Team-Based Project Delivery, Leveraging Technologies Among 2020 St. Louis Building Trends
By KERRY SMITH, EDITOR, ST. LOUIS CONSTRUCTION NEWS AND REVIEW MAGAZINE
St. Louis-based general contractors and construction managers say collaborative and transparent project delivery, mobile technologies and lean building are trends continuing to gain momentum in public and private project sectors here.
Patrick J. Kozeny, president and CEO of Kozeny-Wagner, says engaging construction firms as early as possible in design-build and construction management project delivery is essential.
“Technology continues to drive efficiencies in construction,” said Kozeny. “Building information modeling (BIM), robotic and remote equipment, modularization and tablet-driven construction management software have all made us a more efficient construction service provider.”
Construction-specific technologies being leveraged to keep projects humming along include customized, cloud-based smartphone apps that enable project managers to schedule, direct and track the delivery of jobsite materials to coordinate logistics to the minute – particularly on tight, urban sites such as Clayco’s luxury high-rise residential tower project across from Forest Park. With no lay-down area and a challenging vertical build along busy Kingshighway, apps like these make sure just-in-time materials deliveries are a reality.
Emerging technologies in the built environment are also enabling contractors to expand their service territories more readily, according to Leonard Toenjes, president of the Associated General Contractors (AGC) of Missouri. “Thanks to technology, more contractors are expanding their reach both regionally and nationally,” he said.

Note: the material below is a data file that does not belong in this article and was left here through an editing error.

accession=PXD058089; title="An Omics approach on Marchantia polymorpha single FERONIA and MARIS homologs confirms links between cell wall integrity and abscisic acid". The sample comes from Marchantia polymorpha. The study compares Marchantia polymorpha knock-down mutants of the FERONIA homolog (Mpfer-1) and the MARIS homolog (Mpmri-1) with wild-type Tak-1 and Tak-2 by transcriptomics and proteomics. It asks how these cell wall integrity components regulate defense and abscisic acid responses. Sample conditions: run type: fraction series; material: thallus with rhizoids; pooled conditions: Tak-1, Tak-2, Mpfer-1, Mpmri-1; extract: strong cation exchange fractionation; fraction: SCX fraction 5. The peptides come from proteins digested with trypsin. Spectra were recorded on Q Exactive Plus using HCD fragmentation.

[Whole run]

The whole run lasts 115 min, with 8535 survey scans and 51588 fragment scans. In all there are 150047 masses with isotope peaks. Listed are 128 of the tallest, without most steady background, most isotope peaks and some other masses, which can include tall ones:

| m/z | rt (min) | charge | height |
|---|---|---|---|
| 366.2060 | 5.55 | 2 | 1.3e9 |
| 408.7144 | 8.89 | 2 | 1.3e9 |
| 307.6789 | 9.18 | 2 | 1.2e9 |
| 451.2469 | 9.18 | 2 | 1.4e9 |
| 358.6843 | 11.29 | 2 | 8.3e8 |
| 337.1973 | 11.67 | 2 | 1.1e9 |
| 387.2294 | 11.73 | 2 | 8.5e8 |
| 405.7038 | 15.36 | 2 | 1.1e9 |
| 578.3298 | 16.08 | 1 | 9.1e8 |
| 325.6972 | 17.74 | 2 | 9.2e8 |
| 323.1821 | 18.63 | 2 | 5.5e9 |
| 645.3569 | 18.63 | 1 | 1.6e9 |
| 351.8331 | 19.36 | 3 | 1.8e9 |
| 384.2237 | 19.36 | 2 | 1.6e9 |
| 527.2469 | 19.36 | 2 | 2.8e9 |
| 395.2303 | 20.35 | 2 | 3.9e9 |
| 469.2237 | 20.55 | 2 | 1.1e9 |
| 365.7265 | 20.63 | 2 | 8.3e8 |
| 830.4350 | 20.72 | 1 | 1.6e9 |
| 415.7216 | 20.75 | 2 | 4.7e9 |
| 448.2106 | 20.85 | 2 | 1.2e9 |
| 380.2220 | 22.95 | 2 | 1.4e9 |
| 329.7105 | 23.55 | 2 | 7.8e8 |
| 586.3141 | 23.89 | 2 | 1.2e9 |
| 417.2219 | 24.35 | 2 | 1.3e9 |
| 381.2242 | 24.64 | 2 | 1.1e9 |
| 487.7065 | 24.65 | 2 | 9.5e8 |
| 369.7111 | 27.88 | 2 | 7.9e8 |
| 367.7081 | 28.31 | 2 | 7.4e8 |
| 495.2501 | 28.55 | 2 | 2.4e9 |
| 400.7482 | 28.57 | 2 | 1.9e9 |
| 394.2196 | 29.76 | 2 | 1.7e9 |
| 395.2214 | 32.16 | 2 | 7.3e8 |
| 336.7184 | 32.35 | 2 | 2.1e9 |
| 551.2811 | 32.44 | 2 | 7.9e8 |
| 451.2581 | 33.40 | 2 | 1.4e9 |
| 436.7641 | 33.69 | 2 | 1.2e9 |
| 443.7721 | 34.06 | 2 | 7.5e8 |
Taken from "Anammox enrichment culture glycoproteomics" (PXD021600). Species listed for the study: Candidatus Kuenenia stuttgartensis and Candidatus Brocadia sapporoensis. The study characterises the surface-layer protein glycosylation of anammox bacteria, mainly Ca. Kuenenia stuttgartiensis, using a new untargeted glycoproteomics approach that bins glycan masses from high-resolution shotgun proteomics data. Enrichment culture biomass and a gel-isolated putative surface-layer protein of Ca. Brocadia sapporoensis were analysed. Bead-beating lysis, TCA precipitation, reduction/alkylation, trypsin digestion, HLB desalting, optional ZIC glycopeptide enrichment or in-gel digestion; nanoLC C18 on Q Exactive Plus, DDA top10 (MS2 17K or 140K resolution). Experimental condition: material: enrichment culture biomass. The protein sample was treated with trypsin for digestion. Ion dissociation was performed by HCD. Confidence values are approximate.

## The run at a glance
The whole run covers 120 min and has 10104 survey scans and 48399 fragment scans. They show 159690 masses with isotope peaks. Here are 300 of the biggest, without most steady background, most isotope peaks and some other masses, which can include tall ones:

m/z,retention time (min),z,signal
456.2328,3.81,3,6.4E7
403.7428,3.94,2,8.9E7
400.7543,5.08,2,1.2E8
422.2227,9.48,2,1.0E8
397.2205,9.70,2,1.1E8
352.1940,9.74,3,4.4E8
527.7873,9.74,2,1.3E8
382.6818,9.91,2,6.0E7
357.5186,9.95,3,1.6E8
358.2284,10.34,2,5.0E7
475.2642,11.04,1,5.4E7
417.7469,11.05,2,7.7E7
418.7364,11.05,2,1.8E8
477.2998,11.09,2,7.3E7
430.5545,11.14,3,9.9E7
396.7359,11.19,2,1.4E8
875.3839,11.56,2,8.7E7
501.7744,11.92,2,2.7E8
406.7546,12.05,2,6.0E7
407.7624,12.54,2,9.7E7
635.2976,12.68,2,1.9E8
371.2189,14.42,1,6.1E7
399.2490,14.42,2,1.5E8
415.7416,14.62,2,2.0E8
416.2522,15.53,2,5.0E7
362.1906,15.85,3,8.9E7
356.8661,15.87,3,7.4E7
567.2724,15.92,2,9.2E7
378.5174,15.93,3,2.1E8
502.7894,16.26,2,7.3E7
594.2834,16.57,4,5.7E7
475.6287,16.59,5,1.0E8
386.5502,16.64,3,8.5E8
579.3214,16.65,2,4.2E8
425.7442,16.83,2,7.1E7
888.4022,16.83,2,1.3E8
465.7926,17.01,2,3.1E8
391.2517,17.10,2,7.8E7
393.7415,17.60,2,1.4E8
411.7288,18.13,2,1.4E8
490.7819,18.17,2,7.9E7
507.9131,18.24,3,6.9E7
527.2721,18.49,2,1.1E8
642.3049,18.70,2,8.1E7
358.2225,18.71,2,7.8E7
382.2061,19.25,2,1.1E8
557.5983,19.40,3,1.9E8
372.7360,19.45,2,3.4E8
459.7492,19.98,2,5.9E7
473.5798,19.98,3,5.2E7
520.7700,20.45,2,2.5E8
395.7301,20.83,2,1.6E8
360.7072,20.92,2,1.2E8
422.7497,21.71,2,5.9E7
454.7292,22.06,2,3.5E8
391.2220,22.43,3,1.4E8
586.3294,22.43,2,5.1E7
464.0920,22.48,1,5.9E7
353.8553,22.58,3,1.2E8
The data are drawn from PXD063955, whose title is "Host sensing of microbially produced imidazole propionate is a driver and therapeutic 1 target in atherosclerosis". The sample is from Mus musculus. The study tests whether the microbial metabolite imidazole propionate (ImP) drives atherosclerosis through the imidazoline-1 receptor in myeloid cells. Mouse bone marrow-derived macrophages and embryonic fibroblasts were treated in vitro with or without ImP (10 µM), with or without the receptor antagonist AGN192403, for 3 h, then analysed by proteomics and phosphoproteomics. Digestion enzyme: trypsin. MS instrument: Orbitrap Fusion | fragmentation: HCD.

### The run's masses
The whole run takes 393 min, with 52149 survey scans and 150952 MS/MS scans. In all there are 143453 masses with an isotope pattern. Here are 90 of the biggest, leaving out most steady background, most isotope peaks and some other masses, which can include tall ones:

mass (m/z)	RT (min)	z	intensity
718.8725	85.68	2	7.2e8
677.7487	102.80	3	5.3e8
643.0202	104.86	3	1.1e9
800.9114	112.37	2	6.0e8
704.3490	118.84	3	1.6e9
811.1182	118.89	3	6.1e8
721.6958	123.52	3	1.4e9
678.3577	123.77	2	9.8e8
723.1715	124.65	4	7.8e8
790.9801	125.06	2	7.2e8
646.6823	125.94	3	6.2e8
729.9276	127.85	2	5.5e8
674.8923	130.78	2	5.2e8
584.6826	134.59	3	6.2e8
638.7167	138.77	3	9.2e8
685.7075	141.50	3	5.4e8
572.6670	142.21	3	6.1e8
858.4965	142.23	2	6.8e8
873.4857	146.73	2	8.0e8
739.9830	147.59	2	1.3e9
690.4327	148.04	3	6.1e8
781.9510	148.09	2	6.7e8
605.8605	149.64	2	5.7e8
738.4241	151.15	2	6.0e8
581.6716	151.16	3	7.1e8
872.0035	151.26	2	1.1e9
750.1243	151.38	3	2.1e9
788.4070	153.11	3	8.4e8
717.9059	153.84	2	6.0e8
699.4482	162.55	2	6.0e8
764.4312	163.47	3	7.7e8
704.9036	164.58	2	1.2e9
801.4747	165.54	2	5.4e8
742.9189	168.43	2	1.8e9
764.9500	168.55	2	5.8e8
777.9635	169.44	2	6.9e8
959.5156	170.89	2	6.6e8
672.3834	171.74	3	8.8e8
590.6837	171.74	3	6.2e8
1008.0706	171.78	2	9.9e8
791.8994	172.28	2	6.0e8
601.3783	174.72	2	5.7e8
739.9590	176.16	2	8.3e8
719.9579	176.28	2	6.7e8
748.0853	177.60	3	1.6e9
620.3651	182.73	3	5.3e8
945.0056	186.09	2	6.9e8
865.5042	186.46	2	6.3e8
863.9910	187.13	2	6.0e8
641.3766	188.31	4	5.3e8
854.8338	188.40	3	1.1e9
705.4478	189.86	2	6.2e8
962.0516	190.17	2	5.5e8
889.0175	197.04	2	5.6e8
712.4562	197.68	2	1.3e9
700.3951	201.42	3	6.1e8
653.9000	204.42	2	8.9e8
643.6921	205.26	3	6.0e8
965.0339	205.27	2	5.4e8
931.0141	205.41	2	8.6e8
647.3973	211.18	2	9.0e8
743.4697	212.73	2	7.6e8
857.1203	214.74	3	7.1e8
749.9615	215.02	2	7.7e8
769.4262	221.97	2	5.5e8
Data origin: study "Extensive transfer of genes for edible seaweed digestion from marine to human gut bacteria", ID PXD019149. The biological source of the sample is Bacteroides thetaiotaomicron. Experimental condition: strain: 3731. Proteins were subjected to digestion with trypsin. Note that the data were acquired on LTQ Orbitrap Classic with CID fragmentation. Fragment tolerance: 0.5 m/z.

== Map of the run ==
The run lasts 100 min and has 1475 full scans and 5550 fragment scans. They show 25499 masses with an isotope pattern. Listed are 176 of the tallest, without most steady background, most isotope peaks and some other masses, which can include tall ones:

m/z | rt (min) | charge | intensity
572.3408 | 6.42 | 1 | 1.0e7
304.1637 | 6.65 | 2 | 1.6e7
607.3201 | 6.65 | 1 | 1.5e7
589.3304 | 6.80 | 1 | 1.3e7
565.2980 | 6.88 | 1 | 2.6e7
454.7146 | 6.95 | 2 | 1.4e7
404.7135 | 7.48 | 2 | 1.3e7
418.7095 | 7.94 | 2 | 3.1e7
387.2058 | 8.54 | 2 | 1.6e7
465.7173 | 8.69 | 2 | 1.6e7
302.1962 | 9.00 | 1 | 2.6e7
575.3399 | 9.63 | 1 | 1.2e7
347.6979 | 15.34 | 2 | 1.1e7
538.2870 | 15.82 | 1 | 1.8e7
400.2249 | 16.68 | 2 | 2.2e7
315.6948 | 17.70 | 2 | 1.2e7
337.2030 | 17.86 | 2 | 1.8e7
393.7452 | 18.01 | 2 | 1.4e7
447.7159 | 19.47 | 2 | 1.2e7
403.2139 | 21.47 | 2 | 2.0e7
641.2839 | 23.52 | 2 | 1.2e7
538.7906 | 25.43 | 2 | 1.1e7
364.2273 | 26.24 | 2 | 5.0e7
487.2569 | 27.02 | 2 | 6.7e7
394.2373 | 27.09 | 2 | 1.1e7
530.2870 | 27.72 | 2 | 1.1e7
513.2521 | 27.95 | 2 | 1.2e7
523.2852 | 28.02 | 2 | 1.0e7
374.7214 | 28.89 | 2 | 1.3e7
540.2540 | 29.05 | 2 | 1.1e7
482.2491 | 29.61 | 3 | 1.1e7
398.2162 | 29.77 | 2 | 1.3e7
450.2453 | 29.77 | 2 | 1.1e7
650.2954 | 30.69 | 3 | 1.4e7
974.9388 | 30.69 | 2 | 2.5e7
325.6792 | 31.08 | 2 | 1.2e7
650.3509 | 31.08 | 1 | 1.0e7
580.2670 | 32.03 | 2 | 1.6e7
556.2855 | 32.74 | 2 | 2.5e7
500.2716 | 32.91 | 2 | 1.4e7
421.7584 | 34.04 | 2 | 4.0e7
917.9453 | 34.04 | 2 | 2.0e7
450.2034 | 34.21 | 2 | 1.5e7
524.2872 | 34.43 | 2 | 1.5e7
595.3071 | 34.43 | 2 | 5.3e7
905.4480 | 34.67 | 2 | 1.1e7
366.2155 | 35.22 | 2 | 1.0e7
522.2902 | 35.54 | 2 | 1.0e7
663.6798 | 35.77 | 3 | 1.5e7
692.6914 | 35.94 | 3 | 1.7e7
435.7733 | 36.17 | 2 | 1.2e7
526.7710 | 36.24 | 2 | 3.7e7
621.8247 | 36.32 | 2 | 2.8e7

S.M. Wilson & Co. President Amy Berg says the use of lean building techniques to expedite projects, stay within budget and minimize waste continues to be a prevalent building trend.
Dirk Elsperman, EVP and COO of Tarlton Corp. and 2019-20 president of the Associated General Contractors of America, says finding ways to answer the question of an adequate workforce will dominate the construction discussion in 2020 and beyond. “We’re all looking for ways to satisfy the lack of resources,” Elsperman said. “Some will turn to pre-fabrication. Others will look to jobsite productivity techniques. Technology will offer some solutions. The bottom line is that we all will need to find collaborative ways to deliver our projects in ways that fairly distribute risks and rewards among the parties involved.”